CN Specialists Index 2022: from frying pan to fire

Most specialist contractors have seen an improvement in their fortunes as the industry has moved on from the pandemic, but the picture may be about to worsen. Ian Weinfass reports

Things were getting better for the UK’s top specialists before Russia’s invasion of Ukraine, the 2022 Construction News Specialists Index reveals. Emerging from the pandemic, turnover and profit margins were recovering close to levels seen before lockdowns rocked the economy.

“The cost inflation [has] yet to be figured into published accounts and the economic slowdown that’s materialising now; it leaves the sector at quite a risk”

Rebecca Larkin, Construction Products Association

CN’s annual analysis of seven sectors – concrete, demolition, envelope, ground engineering, M&E, scaffolding and steel – uses contractors’ latest published accounts, which mostly cover the 2021 calendar year. During the period, aggregate revenue across the 70 tracked firms recovered to £8.23bn – up on the £7.93bn recorded in last year’s index, when the impact of COVID-19 on the sector was notable. But turnover has remained £500m below 2020’s level, and – aside from 2021 – was the lowest recorded in any index since 2016’s £7.94bn total.

Construction Products Association senior economist Rebecca Larkin says “2021 was really a year of two halves”.

“In the first half, everything was on that upwards trend coming out of lockdown and with a backlog of new orders, but in the second half, we began to see cost inflation coming through and some uncertainty over project starts,” she says.

Margins improve but are still thin

Despite the historically low revenue total, median pre-tax margins across five of the seven specialisms were up, with most equalling – or falling just short of – those recorded in the 2020 index.

But margins in the concrete and steel sectors fell to 1.15 per cent (from 3.7 per cent) and 4.5 per cent (from 4.65 per cent) respectively. “The commercial construction sector has been the laggard in terms of output and recovery, and I think that’s been highlighted most strongly in the performance of concrete contractors,” Larkin adds.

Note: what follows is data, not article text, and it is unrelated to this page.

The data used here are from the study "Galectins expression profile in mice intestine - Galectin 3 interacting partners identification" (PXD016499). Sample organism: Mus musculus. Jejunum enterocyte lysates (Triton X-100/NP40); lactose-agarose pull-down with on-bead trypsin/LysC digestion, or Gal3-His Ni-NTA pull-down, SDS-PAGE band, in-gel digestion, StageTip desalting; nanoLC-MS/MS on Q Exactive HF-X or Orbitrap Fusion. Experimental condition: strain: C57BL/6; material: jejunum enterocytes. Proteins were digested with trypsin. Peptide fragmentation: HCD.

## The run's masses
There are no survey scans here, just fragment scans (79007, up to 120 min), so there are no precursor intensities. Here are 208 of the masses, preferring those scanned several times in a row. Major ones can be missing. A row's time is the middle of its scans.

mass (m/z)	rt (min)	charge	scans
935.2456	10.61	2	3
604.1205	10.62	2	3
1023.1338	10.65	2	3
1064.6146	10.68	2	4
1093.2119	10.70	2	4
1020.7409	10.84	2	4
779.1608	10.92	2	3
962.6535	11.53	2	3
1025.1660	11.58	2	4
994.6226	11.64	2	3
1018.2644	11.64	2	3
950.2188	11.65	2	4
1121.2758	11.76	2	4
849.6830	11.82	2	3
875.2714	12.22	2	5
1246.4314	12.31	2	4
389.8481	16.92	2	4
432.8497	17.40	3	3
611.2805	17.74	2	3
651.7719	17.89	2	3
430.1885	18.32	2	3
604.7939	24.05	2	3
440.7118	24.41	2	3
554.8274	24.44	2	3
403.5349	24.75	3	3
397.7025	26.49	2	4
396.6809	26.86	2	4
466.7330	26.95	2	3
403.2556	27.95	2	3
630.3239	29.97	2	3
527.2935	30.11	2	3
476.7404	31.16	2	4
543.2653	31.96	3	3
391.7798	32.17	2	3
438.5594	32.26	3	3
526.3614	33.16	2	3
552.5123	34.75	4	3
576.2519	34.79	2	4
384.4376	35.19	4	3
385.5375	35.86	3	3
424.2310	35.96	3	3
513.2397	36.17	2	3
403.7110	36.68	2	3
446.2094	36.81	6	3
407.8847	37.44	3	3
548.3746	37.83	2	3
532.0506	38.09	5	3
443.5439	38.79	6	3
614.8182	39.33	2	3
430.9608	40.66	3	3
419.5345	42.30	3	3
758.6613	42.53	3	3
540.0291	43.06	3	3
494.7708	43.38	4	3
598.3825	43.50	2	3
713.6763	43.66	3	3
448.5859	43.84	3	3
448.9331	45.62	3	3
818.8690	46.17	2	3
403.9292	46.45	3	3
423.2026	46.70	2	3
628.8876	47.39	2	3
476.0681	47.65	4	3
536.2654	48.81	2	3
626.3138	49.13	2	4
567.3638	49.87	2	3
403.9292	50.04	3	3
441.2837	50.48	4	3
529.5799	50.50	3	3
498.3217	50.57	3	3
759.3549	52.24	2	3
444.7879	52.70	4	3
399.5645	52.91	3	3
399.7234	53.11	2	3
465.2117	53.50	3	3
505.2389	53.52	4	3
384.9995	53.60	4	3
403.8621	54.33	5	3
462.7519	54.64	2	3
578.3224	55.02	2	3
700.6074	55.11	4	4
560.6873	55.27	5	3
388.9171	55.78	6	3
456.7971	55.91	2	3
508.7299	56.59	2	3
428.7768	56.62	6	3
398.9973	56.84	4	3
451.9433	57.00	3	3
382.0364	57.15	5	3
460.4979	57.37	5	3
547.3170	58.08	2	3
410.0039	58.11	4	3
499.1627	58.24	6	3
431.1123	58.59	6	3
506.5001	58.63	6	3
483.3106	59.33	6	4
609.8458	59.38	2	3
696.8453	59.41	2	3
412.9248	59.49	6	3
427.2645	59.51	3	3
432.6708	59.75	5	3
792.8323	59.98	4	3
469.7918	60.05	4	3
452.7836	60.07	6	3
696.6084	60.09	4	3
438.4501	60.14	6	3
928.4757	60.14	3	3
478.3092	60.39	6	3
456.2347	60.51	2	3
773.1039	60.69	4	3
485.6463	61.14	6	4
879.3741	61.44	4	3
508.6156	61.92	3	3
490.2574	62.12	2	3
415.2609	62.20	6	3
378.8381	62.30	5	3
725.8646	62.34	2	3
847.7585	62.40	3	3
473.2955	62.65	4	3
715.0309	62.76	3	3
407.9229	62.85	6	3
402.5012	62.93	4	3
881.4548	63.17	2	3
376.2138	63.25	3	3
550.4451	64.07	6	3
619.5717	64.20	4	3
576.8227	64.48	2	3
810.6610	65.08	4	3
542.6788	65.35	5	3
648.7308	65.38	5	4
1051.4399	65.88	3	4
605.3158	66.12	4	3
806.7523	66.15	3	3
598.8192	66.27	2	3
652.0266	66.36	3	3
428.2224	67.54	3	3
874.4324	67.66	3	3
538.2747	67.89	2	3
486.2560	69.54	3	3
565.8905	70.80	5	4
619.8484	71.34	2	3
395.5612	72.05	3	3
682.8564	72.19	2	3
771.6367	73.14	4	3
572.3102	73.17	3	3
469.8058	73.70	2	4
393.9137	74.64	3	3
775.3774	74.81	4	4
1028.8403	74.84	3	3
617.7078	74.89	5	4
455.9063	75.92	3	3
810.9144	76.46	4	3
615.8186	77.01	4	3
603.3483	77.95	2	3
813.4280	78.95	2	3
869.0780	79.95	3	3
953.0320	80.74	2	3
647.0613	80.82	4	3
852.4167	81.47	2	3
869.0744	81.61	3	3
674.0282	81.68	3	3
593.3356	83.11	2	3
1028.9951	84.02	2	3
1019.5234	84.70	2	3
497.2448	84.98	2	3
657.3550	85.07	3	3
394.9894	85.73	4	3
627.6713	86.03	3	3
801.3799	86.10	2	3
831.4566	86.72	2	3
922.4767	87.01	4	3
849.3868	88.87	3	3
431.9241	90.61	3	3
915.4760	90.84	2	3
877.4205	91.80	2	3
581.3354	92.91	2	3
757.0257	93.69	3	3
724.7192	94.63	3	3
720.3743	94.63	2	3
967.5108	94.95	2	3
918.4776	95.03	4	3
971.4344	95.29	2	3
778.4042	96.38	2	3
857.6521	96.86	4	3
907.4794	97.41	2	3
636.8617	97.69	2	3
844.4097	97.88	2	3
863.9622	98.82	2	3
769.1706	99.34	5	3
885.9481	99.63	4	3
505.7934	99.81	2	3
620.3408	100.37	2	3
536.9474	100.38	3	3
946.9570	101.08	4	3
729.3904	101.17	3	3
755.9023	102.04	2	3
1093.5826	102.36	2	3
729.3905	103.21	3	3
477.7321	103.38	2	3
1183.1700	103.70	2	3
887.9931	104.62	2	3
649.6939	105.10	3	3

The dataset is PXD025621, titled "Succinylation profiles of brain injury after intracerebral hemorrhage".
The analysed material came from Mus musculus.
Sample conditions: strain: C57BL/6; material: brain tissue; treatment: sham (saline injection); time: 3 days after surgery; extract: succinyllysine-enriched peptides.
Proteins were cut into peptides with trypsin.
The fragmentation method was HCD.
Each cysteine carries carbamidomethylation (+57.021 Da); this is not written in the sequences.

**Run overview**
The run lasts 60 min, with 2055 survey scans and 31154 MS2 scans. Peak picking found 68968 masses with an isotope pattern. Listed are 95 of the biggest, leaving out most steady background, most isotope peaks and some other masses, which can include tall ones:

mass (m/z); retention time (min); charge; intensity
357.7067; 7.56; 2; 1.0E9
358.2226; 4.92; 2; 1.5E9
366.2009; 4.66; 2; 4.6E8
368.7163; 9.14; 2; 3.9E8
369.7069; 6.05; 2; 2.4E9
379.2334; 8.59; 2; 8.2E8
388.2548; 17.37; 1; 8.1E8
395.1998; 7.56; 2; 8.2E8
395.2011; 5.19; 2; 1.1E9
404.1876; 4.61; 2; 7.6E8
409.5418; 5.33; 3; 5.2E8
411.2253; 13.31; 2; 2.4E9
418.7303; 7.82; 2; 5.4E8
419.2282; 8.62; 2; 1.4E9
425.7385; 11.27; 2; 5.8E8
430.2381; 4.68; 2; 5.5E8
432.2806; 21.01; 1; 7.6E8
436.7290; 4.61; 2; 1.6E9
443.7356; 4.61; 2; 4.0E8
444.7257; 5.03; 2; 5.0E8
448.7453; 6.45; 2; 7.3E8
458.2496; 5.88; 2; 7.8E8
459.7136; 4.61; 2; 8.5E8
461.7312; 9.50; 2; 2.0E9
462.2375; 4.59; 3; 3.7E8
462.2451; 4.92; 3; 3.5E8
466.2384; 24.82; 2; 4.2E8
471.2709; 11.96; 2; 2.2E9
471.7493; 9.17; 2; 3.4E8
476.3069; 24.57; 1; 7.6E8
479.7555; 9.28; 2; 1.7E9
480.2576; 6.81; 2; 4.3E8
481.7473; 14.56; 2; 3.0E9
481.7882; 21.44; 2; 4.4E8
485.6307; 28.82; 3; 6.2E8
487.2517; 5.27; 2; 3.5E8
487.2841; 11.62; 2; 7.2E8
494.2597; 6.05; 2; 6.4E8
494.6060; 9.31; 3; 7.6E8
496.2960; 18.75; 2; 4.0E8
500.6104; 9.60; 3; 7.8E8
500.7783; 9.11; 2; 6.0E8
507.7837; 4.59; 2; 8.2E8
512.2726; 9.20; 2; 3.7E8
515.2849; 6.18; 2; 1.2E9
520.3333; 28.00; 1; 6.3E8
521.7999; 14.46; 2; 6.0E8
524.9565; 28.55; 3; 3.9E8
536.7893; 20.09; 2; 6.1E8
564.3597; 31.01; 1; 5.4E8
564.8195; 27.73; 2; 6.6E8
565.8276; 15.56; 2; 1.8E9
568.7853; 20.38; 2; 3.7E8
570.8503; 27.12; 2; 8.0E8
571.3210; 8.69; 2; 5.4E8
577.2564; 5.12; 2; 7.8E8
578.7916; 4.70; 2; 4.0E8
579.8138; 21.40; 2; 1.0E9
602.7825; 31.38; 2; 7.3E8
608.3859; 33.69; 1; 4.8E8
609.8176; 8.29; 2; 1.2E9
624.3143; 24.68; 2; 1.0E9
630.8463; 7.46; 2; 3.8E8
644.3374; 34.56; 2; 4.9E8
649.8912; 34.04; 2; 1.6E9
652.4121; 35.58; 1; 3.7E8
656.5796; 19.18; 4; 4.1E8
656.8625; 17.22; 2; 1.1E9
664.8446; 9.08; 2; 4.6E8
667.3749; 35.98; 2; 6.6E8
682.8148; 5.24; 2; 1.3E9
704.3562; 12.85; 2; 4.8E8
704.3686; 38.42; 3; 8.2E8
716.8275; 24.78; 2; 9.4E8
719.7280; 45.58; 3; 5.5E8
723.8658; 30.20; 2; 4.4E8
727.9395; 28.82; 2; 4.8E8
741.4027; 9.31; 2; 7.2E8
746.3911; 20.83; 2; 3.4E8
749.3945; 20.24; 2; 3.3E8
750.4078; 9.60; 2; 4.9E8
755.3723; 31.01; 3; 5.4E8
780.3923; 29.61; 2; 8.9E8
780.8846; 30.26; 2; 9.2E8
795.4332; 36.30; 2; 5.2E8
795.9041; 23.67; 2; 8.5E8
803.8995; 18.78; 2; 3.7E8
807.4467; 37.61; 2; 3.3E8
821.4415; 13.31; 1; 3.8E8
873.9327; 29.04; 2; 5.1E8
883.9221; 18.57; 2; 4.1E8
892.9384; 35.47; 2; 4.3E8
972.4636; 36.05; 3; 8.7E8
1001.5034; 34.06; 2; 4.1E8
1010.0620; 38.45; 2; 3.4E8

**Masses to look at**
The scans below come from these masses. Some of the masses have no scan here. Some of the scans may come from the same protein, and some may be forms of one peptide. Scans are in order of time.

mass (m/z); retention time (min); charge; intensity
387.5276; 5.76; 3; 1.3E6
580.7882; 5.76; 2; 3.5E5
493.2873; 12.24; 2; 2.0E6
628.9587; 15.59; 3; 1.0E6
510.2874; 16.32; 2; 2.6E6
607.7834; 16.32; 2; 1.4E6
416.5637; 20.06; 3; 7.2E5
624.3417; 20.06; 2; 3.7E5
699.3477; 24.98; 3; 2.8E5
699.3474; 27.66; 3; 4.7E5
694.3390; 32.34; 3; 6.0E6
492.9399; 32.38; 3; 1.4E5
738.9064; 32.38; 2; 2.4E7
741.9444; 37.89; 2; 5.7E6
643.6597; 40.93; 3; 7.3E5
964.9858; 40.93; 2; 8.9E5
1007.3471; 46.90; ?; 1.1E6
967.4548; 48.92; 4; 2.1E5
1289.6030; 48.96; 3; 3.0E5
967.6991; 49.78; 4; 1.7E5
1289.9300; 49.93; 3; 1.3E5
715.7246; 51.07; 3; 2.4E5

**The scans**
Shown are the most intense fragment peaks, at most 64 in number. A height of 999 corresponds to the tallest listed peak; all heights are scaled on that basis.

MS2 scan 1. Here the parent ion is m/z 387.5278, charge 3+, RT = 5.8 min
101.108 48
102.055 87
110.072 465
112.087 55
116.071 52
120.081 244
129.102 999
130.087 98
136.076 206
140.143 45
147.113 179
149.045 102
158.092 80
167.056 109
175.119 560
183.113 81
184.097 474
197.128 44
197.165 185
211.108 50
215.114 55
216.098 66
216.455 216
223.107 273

Margins remained tight by historical levels, with all specialisms’ margins smaller than those achieved in 2019 and 2018. The median pre-tax margin in 2022’s index rose to 2.9 per cent from last year’s 2.6 per cent, almost recovering to the 3.4 per cent seen in the 2020 index.

Scaffolding was the best-performing sector for margin in this year’s index, at 6.6 per cent, while concrete was the worst. “Scaffold is a remarkable business to be in from the point of view of consistent margins,” says Simon Rawlinson, head of strategic research and insight at Arcadis. “It’s been one of the most vocal sectors around inflationary pressures and 2021 was the year of skyrocketing costs of timber. I think what its results tell us is the scaffold sector is very good at being able to pass its inflation through to clients.

“You don’t get the impression that people redesign or value-engineer scaffold when they get a high bid back, but they do when they get an issue with structural design,
for example.”

Since last year’s index was published, just one of the 70 companies featured, O’Keefe, has gone into administration – something Rawlinson says highlights the continued resilience of specialists.

Fall in inflation

On an aggregate basis, five of the seven specialisms were profitable in this year’s index, marking a worse performance than last year, when only mechanical and electrical firms made a cumulative loss. This year, envelope contractors joined M&E in making an overall loss.

Ben Harwood, head of asset recovery at consultancy Naismiths, says he expects a drop in the rate of inflation in the year ahead, which would help specialists. Nevertheless, he warns companies to avoid fixed-price contracts if they can, to avoid getting stung by rising costs. “Stay away from them because if you’re entering into a fixed-price contract now, it’s likely to bite you within the next 12 months if things continue the way they are. Avoiding them should bring more stable, future growth to all of the specialisms and enable companies to survive longer,” Harwood says. “We’ve had a fortunate 13 years of low inflation. That’s now changed, and companies have got to change with the times.”

Larkin agrees, adding: “Construction sticks out as an industry with very low margins and there are some potential future issues that might arise from these, such as the cost inflation that’s yet to be figured into published accounts and the economic slowdown that’s materialising now; it leaves the sector at quite a risk.

“Although 2021’s margins were already quite squeezed, there is so much more still to come and we’re yet to see the full effect of that. I would expect to see a lot more falls in turnover and margins in next year’s edition.”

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